Edirol's first foray into Firewire audio is a compact 10-in, 10-out device with microphone preamps, S/PDIF and MIDI.
When Edirol released the world's first professional USB 2.0 audio interface late last year in the form of the UA1000, I remember thinking that it wouldn't be long until this newer, higher-bandwidth format found its way down to the more affordable end of their range. That may still happen, but for the moment at least, the company have gone with the majority consensus and produced a Firewire device: the FA101. Numerous reasons could account for this decision, but perhaps the most obvious clue might be that whilst the UA1000 still does not work on the Mac platform, the FA101 comes with native OS X Core Audio support from the word go. Users of either platform will need a reasonably up-to-date system, however: versions of Windows prior to XP are not supported, whereas Mac users need to be running OS 10.3.4, or 10.3.3 with the Firewire audio update from Apple.
The FA101 boasts 10 inputs and 10 outputs, crammed with little space to spare into an attractive, metallic red half-rack casing. With a front-panel template clearly derived from Edirol's UA5 USB 1.1 interface, among the first things that come to the attention are the twin Neutrik combo sockets for the microphone preamps on inputs 1 and 2. These can supply 40dB of gain along with +48V phantom power if required, and the second input is also equipped with a high-impedance option for DI'ing electric instruments. Three further analogue input pairs with balanced jack connectors are present on the unit's rear, with channels 7 and 8 providing adjustable input sensitivity between -10 and +4 dBu via a small knob placed alongside. All eight analogue outputs are also provided on balanced jacks with nominal levels of +4dBu.
Further items of interest include the usual MIDI I/O pair, a headphone socket and associated volume control, two Firewire ports, and a small raft of controls related to monitoring and clocking, which I'll come to shortly. Metering for both the combo jack inputs and the main output pair is served by four LEDs — three green and a red clip indicator — below which lurk a pair of Toslink optical connectors for S/PDIF I/O on channels 9/10.
As befits something with the potential to be dragged from the confines of the studio, the FA101 is capable of being powered via the Firewire buss when connected to computers with a suitable six-pin port. Many PC laptops ship with the four-pin variety — also known as iLink or DVLink — and will require the unit be powered with the supplied AC adaptor brick. It's also worth noting that PCMCIA Firewire adaptors, such as the one I was using for this review, are not able to supply buss power despite generally employing six-pin connectors. Either way, one-metre-long cables of both types are supplied with the FA101, so you won't get stuck with the wrong one.
- Processor: 800MHz G3, 700MHz G4 or better; 1.2GHz G4 or better recommended for 192kHz operation.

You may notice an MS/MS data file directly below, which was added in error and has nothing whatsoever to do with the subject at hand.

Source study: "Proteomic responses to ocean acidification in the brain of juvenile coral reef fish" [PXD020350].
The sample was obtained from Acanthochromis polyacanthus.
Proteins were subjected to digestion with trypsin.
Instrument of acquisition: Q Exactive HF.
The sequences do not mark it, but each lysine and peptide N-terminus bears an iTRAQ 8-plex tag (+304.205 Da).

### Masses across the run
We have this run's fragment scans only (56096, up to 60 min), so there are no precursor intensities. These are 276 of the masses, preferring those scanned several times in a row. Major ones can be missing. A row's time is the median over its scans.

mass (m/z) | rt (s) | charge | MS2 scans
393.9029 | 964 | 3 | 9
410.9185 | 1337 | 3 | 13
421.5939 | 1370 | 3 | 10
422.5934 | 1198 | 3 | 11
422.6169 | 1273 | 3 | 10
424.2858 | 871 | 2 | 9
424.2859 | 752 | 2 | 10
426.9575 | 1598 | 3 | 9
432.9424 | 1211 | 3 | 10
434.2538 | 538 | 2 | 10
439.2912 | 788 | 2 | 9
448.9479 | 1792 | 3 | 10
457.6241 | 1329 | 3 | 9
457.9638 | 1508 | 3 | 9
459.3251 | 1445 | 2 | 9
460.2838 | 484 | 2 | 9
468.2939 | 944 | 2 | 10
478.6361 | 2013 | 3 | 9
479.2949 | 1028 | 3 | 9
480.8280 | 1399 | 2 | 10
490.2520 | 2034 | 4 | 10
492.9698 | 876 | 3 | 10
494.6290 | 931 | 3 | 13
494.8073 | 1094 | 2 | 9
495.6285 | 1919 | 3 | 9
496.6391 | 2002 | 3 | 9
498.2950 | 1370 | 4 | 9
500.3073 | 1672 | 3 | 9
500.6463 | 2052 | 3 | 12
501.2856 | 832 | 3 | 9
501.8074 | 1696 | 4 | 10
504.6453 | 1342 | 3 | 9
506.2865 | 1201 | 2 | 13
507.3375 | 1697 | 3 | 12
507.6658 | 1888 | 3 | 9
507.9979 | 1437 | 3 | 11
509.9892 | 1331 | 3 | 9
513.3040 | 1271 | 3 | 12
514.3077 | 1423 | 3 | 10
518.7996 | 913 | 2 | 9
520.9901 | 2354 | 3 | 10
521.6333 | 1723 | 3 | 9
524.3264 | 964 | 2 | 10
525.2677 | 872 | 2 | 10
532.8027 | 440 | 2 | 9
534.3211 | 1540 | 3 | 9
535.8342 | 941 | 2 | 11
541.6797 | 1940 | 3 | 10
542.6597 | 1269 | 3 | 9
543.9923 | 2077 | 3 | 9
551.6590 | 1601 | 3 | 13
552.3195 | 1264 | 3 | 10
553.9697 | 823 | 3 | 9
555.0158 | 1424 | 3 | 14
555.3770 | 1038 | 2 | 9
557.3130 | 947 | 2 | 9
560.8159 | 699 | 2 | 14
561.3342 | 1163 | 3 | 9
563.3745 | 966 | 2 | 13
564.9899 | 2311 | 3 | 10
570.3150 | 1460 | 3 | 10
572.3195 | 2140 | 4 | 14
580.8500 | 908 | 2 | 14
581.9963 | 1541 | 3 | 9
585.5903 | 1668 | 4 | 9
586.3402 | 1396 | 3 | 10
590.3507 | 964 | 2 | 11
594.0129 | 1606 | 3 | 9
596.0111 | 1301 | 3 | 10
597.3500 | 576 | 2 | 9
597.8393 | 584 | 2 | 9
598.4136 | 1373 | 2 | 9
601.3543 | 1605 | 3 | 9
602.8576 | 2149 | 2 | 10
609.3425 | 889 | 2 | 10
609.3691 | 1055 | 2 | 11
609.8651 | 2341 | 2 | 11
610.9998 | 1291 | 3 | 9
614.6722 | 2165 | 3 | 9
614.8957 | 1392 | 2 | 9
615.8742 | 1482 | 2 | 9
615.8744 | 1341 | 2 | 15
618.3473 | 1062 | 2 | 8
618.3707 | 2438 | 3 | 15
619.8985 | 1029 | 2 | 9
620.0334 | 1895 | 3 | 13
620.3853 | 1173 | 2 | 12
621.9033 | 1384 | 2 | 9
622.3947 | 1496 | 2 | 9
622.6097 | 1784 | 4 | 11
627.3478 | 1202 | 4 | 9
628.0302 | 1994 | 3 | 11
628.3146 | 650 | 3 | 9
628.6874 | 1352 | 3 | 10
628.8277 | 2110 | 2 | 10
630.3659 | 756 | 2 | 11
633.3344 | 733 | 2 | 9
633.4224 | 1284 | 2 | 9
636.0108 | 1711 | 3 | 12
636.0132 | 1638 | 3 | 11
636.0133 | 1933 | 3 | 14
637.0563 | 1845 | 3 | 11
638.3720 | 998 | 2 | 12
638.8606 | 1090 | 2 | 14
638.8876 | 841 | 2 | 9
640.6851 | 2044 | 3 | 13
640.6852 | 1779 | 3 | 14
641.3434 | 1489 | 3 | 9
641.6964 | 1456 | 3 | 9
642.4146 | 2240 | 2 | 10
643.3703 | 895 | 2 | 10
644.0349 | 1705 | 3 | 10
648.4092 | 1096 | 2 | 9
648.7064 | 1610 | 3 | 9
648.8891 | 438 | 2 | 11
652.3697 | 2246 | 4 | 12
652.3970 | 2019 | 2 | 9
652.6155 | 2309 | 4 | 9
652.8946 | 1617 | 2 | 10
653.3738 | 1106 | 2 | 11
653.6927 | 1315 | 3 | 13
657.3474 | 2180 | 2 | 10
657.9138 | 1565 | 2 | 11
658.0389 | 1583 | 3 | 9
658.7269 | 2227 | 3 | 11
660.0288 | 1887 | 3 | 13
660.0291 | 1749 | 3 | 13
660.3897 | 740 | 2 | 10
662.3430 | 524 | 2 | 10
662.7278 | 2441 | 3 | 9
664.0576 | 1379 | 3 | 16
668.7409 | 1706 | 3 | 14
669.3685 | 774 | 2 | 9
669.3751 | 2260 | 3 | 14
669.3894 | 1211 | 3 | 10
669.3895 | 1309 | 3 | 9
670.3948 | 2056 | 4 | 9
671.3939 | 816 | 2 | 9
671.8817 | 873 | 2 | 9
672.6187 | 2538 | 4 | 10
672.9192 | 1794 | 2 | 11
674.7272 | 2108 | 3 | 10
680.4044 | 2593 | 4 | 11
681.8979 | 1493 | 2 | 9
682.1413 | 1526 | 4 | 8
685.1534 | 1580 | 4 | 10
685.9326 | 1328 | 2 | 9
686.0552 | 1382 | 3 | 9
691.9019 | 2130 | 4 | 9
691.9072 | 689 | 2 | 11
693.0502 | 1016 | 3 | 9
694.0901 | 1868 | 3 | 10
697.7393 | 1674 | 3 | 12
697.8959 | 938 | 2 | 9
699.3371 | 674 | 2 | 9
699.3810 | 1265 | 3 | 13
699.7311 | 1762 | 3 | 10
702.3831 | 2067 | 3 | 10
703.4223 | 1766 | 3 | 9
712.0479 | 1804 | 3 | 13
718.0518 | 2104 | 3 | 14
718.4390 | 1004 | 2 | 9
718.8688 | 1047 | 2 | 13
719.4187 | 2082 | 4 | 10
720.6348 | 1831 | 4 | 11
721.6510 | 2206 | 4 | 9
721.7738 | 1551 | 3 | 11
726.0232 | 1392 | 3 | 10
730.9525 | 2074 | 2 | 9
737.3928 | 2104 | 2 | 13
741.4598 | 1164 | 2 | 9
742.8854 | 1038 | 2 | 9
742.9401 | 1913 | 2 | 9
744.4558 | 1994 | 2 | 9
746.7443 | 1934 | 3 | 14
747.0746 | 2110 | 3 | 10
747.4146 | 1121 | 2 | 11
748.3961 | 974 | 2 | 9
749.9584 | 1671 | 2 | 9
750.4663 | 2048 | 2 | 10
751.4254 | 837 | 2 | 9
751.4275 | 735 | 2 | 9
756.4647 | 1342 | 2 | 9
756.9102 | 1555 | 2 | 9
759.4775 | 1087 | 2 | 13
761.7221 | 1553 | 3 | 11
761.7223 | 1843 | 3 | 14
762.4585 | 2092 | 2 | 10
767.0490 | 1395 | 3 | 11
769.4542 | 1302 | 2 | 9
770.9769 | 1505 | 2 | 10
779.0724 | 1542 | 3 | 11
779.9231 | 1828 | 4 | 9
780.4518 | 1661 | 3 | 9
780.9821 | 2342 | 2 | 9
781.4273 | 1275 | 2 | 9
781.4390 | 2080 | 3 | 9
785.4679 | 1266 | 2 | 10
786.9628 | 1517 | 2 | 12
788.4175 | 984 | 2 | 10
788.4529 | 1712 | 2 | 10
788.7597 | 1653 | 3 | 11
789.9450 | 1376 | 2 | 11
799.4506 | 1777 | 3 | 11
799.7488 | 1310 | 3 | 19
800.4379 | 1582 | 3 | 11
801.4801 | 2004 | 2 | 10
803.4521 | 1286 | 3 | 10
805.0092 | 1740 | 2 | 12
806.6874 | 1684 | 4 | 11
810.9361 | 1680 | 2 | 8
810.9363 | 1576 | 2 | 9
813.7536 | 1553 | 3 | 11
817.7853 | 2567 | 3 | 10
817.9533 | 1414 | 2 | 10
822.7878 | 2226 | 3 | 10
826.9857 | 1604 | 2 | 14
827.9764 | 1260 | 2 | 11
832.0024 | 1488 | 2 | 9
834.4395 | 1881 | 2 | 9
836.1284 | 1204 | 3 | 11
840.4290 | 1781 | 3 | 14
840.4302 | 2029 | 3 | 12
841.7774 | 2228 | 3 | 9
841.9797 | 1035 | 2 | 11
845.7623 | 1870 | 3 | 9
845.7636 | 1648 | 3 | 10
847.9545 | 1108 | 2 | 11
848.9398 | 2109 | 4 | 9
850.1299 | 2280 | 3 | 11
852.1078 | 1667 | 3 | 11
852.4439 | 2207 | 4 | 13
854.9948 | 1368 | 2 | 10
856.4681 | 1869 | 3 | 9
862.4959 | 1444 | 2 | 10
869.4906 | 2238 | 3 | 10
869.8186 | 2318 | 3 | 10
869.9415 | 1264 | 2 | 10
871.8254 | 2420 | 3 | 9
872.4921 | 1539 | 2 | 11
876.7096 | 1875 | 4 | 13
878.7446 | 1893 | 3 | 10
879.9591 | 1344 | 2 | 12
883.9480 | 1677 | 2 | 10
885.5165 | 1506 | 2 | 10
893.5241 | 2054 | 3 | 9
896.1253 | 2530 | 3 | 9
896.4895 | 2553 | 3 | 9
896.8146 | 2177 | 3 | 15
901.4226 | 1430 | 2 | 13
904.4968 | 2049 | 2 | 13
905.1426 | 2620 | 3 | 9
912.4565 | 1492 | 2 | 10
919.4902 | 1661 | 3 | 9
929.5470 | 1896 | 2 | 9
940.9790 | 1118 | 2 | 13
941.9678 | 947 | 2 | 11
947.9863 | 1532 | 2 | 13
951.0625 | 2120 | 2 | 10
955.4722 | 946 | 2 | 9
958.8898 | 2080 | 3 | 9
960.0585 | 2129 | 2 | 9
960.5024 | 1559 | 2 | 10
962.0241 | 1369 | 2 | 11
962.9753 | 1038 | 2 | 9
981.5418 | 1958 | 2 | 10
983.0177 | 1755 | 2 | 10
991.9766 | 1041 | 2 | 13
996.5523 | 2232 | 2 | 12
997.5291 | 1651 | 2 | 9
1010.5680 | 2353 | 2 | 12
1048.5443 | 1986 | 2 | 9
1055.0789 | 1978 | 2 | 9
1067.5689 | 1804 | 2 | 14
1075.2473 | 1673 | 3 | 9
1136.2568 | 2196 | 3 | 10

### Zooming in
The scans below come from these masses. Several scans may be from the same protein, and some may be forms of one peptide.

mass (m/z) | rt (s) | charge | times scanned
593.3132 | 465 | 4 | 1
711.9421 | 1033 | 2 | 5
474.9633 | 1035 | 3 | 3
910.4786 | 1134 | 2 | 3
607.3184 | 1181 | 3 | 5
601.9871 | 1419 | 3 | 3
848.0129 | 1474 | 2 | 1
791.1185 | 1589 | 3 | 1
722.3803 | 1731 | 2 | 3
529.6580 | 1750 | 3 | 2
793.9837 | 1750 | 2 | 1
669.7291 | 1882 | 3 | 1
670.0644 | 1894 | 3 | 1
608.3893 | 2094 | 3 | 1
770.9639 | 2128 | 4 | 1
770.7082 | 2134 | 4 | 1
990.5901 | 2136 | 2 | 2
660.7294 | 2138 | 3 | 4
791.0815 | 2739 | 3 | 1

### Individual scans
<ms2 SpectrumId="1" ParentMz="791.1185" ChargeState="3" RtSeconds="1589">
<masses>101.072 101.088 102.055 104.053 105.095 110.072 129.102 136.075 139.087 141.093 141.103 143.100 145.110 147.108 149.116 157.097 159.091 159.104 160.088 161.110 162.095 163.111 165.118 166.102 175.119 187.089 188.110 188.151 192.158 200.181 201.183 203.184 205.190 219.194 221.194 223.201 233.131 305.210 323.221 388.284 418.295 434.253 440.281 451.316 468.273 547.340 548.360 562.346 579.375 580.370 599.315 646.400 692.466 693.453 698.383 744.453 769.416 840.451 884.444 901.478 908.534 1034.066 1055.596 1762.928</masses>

- RAM: 256MB or more.
- Operating system: Mac OS 10.3.4, or 10.3.3 with Firewire update.
- Processor: 900MHz or better Pentium, Celeron or Pentium-compatible processor; 2GHz or better Pentium 4 recommended for 192kHz.
- RAM: 256MB or more.
- Operating system: Microsoft Windows XP Home Edition or Professional.
The FA101's installation procedure isn't the most elegant I've seen, but Edirol have done a good job in making it pretty foolproof for the user. They also seem unduly concerned that we temporarily configure Windows XP's hardware settings to ignore the installation of 'unsigned' drivers, perhaps because seeing Microsoft's apocalyptic warning message more than once might perturb users not already accustomed to ignoring it.
After running the driver setup program (the supplied version 1.00 was the most recent at the time of writing) you're presented with a checklist of steps to run through, starting with plugging in and powering up the device. Windows then detects and (hopefully) installs the driver components FA101 'Sub 1' and 'Sub 2', with the 'Install Automatically' option taking care of things at the New Hardware Found prompt. You can then dismiss the setup program, after which the prompt appears for a third and final time, to install the FA101 proper. It sounds a little long-winded, but there's not much the user can do wrong, providing nothing untoward happens during the process.
Once installed, the FA101 makes its presence felt in a pretty minimal way, with a single entry appearing in Windows' System Hardware applet, and a new link added to the Control Panel for opening the device's somewhat sparse driver settings dialogue. The 10 input and output channels appear straightforwardly as stereo pairs 1 to 5, and the unit doesn't bother making itself the default playback device for system sounds and standard Windows applications.
As with several of the company's other Audio Capture products, Edirol have taken a 'hard-wired' approach to the FA101's digital clocking, with a sample-rate selector knob and external sync button adorning its front panel. This approach has its down sides, chiefly the fact that it's not possible for software applications like Cubase or Sonar to automatically switch the unit's sample rate as required on the fly. Instead you must quit all your software applications, set the knob to the desired position, and cycle the unit's power using the tiny switch located on its rear. Rebooting the FA101 is also necessary each time you change the buffer size setting, so if this is something you're likely to do on a regular basis you might want to think twice about shoving it in a rack. Another little inconvenience for impatient types is that this procedure tends to make Windows XP rather unresponsive while it reinitialises the FA101's drivers — on my PC this took about a minute or so before things could get going again.
The FA101 caters for five sample-rate settings between 44.1kHz and 192kHz, with unrestricted 10-in, 10-out performance available at up to 24-bit, 96kHz. Unlike Edirol's UA1000, which offers only a single stereo output at 192kHz, the FA101 provides six-in, six-out capability, with the additional caveats that you lose the output level metering and input monitoring on all but the first two channels. I suspect that not too many people will use the FA101 at this super-high sampling rate, but it's always good to have compatibility with those just-around-the-corner formats we've been hearing about for years now.